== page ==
Fabrics of Africa

Our collection of fabrics sourced from Africa is a fresh take on traditional cushion style

We've taken inspiration from the vibrant textile traditions of Africa. With each cushion, we pay homage to the generous and dynamic people of the African region who craft their textiles using their artisanal hands. From the handwoven Kilim and Agave Sabra silk of Morocco to the Maasai fabric of Kenya and Kente cloth of Ghana, you'll never go out of option and style.

Each piece is designed by local artisans not only to stand against the test of time but to impart meaningful stories of how the African fabrics were discovered and their cultural significance. This is our way of letting you witness the remarkable process of turning locally sourced materials into a one-of-a-kind collection of cushions that will instil elegance and luxury into any spot.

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What makes our Fabrics of Africa collection exceptional?

The intrinsic value of art in African textiles is used to convey significant aspects of their heritage. It takes a huge amount of effort, time, and craftsmanship to come up with unique cushions which fabrics are handmade and sourced locally. Here are what we unearthed in the fascinating textile culture of Africa.

Agave Sabra Silk of Morocco

This mythical fabric is Morocco’s hand-loomed gift from nature. The Berber people of the Atlas Mountains harvest the Agave Sabra cactus found in the deserts of Northern Africa to produce cactus silks which are then spun and woven. Traditionally, the threads were dyed with spices and plant extracts. Each woven symbol is inspired by the traditional tattoos of the Berber women and has an association with their way of life.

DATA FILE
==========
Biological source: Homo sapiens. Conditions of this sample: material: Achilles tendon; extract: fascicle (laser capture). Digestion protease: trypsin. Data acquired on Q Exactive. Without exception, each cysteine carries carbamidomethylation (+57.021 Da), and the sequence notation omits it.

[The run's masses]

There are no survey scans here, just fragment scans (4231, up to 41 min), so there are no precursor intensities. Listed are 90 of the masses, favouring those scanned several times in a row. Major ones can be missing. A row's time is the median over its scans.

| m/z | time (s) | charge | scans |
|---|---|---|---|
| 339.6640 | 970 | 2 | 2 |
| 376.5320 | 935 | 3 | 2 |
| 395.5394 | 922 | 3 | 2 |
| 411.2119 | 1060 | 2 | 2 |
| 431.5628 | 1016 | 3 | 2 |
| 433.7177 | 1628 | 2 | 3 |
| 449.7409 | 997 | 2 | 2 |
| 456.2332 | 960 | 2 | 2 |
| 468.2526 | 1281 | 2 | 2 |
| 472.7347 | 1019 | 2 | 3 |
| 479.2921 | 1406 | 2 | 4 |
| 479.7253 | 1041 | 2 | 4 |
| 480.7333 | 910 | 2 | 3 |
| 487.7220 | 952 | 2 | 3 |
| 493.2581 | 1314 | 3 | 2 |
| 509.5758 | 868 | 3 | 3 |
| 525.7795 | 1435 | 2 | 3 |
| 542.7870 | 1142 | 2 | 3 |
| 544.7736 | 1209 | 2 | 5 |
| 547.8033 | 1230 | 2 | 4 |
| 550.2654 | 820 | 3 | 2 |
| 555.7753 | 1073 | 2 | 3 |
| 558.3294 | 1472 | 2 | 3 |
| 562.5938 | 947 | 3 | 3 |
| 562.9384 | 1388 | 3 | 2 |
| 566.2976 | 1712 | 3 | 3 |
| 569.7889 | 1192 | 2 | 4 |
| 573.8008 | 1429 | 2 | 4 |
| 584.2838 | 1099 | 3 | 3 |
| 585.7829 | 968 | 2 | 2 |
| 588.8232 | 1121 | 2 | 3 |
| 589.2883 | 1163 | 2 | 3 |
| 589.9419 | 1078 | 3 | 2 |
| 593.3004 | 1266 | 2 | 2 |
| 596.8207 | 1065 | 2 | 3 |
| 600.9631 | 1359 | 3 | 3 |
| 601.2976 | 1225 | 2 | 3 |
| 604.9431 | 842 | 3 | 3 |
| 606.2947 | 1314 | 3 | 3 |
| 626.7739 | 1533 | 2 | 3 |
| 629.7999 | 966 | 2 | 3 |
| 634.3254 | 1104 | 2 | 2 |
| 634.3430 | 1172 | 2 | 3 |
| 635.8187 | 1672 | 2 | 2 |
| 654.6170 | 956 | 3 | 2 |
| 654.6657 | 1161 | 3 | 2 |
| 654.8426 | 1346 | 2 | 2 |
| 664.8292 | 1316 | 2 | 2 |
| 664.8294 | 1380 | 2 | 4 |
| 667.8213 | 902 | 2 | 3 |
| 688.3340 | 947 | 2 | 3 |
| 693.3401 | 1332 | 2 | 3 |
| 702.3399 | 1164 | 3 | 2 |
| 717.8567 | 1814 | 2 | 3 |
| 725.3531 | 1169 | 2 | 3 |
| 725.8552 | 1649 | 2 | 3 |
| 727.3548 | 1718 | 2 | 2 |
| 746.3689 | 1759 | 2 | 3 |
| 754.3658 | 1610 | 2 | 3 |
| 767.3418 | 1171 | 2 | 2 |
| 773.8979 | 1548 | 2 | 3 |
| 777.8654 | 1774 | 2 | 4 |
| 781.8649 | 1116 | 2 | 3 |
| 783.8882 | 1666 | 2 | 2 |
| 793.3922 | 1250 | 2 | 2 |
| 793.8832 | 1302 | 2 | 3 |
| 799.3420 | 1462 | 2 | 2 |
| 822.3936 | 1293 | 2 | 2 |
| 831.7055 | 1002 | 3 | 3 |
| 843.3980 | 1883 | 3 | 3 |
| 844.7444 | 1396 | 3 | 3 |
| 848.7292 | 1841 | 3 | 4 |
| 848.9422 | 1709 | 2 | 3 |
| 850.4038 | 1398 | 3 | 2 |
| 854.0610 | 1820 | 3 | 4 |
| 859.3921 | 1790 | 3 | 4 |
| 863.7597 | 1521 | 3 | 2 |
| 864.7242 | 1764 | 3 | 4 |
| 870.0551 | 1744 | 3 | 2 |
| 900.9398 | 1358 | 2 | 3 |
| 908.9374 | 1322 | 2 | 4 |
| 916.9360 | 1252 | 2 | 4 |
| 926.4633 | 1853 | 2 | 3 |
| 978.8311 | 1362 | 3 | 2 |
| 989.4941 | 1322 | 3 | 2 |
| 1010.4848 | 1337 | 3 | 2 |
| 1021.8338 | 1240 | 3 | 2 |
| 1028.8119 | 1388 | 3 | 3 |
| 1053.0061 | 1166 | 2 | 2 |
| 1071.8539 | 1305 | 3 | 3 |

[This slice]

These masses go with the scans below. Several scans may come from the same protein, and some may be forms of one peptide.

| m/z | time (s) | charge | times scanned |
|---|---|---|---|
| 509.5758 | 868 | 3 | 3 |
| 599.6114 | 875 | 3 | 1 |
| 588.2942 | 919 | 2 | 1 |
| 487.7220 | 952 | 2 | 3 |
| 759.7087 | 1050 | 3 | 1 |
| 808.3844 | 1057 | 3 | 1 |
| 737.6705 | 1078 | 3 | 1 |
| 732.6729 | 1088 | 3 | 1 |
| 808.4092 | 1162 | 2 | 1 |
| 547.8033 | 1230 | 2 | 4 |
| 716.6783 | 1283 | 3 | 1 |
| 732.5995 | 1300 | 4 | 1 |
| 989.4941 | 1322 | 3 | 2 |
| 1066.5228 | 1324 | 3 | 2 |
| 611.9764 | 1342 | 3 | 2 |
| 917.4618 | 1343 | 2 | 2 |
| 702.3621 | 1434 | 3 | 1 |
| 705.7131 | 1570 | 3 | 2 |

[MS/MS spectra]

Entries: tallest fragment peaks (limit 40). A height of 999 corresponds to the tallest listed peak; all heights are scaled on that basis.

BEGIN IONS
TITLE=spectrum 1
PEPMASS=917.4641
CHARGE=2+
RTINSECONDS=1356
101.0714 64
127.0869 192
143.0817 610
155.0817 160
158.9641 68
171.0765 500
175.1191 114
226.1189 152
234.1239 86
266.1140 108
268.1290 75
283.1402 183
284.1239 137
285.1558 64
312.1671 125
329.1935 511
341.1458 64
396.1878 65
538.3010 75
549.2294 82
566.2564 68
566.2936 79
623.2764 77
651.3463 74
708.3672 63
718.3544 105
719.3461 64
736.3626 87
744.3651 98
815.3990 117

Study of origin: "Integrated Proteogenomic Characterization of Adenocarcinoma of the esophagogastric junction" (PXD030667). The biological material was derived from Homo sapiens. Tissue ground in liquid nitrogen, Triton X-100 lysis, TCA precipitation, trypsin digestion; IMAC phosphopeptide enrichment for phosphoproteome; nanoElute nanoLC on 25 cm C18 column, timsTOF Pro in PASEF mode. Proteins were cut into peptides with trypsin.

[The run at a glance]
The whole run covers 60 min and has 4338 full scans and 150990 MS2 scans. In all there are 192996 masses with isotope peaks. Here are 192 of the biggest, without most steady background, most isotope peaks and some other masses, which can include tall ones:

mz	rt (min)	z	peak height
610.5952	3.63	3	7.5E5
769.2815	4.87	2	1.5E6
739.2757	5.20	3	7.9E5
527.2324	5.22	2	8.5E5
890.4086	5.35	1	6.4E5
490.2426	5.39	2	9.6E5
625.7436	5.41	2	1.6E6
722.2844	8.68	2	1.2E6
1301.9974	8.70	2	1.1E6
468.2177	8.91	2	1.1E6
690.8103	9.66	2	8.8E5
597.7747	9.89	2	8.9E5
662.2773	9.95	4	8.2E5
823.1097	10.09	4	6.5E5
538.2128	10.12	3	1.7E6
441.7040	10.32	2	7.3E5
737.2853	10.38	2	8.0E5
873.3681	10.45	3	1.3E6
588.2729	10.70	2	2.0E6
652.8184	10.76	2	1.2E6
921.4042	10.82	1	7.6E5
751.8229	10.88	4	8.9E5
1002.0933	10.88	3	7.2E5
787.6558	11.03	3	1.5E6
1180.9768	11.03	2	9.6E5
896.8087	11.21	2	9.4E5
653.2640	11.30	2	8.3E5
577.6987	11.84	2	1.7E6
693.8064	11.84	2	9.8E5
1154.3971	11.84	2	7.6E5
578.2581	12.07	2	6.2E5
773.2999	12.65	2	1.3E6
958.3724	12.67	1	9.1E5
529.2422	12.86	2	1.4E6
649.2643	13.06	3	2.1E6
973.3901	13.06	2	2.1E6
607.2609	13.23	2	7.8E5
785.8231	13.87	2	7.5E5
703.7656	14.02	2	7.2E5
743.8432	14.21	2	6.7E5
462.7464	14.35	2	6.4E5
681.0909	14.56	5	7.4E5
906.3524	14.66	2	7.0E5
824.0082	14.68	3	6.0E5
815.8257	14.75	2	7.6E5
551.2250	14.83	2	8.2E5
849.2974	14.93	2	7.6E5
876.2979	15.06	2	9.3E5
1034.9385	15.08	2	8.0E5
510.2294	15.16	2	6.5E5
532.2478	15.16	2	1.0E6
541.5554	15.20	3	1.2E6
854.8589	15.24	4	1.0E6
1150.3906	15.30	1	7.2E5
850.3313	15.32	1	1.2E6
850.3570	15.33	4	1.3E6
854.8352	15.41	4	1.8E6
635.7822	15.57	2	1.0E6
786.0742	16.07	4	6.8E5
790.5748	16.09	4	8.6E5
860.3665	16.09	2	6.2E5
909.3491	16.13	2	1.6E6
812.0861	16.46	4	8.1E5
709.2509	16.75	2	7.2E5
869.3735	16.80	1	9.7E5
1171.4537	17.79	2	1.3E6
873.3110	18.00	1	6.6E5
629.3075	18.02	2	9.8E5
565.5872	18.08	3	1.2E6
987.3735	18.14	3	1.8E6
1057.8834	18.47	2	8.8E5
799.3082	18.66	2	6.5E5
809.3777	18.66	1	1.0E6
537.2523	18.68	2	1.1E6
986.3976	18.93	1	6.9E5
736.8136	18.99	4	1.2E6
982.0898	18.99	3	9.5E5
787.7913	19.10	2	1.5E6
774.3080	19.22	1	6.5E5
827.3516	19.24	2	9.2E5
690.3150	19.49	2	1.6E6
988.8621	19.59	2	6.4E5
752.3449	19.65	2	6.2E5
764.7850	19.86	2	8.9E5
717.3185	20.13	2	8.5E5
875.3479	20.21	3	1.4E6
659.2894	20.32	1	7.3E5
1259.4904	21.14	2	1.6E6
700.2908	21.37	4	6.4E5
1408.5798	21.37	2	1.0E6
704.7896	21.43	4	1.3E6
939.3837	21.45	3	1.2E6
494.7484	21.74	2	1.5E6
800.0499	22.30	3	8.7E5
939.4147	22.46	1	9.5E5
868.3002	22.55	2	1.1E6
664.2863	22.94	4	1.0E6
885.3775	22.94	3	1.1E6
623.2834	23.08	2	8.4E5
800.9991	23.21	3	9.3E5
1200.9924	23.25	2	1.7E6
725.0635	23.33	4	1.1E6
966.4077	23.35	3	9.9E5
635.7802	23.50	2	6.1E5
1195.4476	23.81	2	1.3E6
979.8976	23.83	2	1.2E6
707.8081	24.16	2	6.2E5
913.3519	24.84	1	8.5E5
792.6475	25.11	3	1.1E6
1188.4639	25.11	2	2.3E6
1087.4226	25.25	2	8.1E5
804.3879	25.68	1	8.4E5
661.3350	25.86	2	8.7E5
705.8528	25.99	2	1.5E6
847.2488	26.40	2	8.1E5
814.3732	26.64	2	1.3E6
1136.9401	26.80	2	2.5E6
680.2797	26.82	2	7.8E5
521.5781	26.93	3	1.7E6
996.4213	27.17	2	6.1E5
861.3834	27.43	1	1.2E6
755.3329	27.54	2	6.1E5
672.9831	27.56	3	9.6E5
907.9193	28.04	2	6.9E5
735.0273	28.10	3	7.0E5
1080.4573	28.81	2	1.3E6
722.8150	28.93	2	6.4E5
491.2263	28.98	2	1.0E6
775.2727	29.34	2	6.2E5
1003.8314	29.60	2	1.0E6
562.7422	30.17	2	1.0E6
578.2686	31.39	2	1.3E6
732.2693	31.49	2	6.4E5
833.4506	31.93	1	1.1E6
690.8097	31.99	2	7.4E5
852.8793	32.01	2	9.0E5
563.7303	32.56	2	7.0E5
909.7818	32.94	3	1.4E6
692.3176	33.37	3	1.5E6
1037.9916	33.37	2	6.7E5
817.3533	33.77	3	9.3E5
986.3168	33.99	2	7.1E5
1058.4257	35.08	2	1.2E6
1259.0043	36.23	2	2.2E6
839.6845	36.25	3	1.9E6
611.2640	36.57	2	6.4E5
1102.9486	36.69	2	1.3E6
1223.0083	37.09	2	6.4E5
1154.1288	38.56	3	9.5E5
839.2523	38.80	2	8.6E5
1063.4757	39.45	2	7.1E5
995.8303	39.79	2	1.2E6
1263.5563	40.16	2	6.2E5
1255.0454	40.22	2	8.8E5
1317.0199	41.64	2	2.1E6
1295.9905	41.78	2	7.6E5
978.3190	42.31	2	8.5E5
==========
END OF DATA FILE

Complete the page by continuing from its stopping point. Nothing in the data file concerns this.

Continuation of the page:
Kilim cloth from Morocco

Another gem that we found down a forgotten lane on a recent trip to Morocco. Kilim is sometimes referred to as “slit woven” or flatweave because of how it is made. The eclectic stripes and geometric patterns speak of hidden meanings. This fabric was traditionally produced in the countries of the former Persian Empire including Iran, the Balkans, and the Turkic countries.

Maasai fabric of Kenya

Often referred to as African blanket, Maasai Shuka cloth is commonly worn by the Maasai people, a semi-nomadic tribe from East Africa. They dwell in loosely constructed houses for seasonal migration. It is thought that Maasai cloth may have been introduced by the Scottish missionaries during the colonial era. The Africa Inland Mission was established in 1895, and until 1909 Kenya was its only operation.
The last time I was in Kenya was to work at a Buddhist festival held in the province of Laikipia in the rift valley where I got to make a 10-meter sculpture of Buddha out of mud, wood, and clay in much the same way the local houses are constructed. Several Samburu and Maasai women who are responsible for making the houses in these tribes helped me; their help was colourful and invaluable!

Kente cloth of Ghana

The name “Kente” comes from the Akan or Ashanti dialect which means “basket”. Kente fabric is the national cloth of Ghana together with the smock. This fabric is famously associated with the royalties of Ghana where it originated. Traditionally, the men do the weaving, as it is believed that women’s menstrual cycles interfere with the production of the cloth!

The World in Cushions aims to highlight the value of the local artisans’ craftsmanship who have been practicing their skills for generations. Grab these wonderful handmade cushions now and bring home a part of Africa in your home.

Do you have any questions about the sizes or products? Contact us today and we will gladly assist you.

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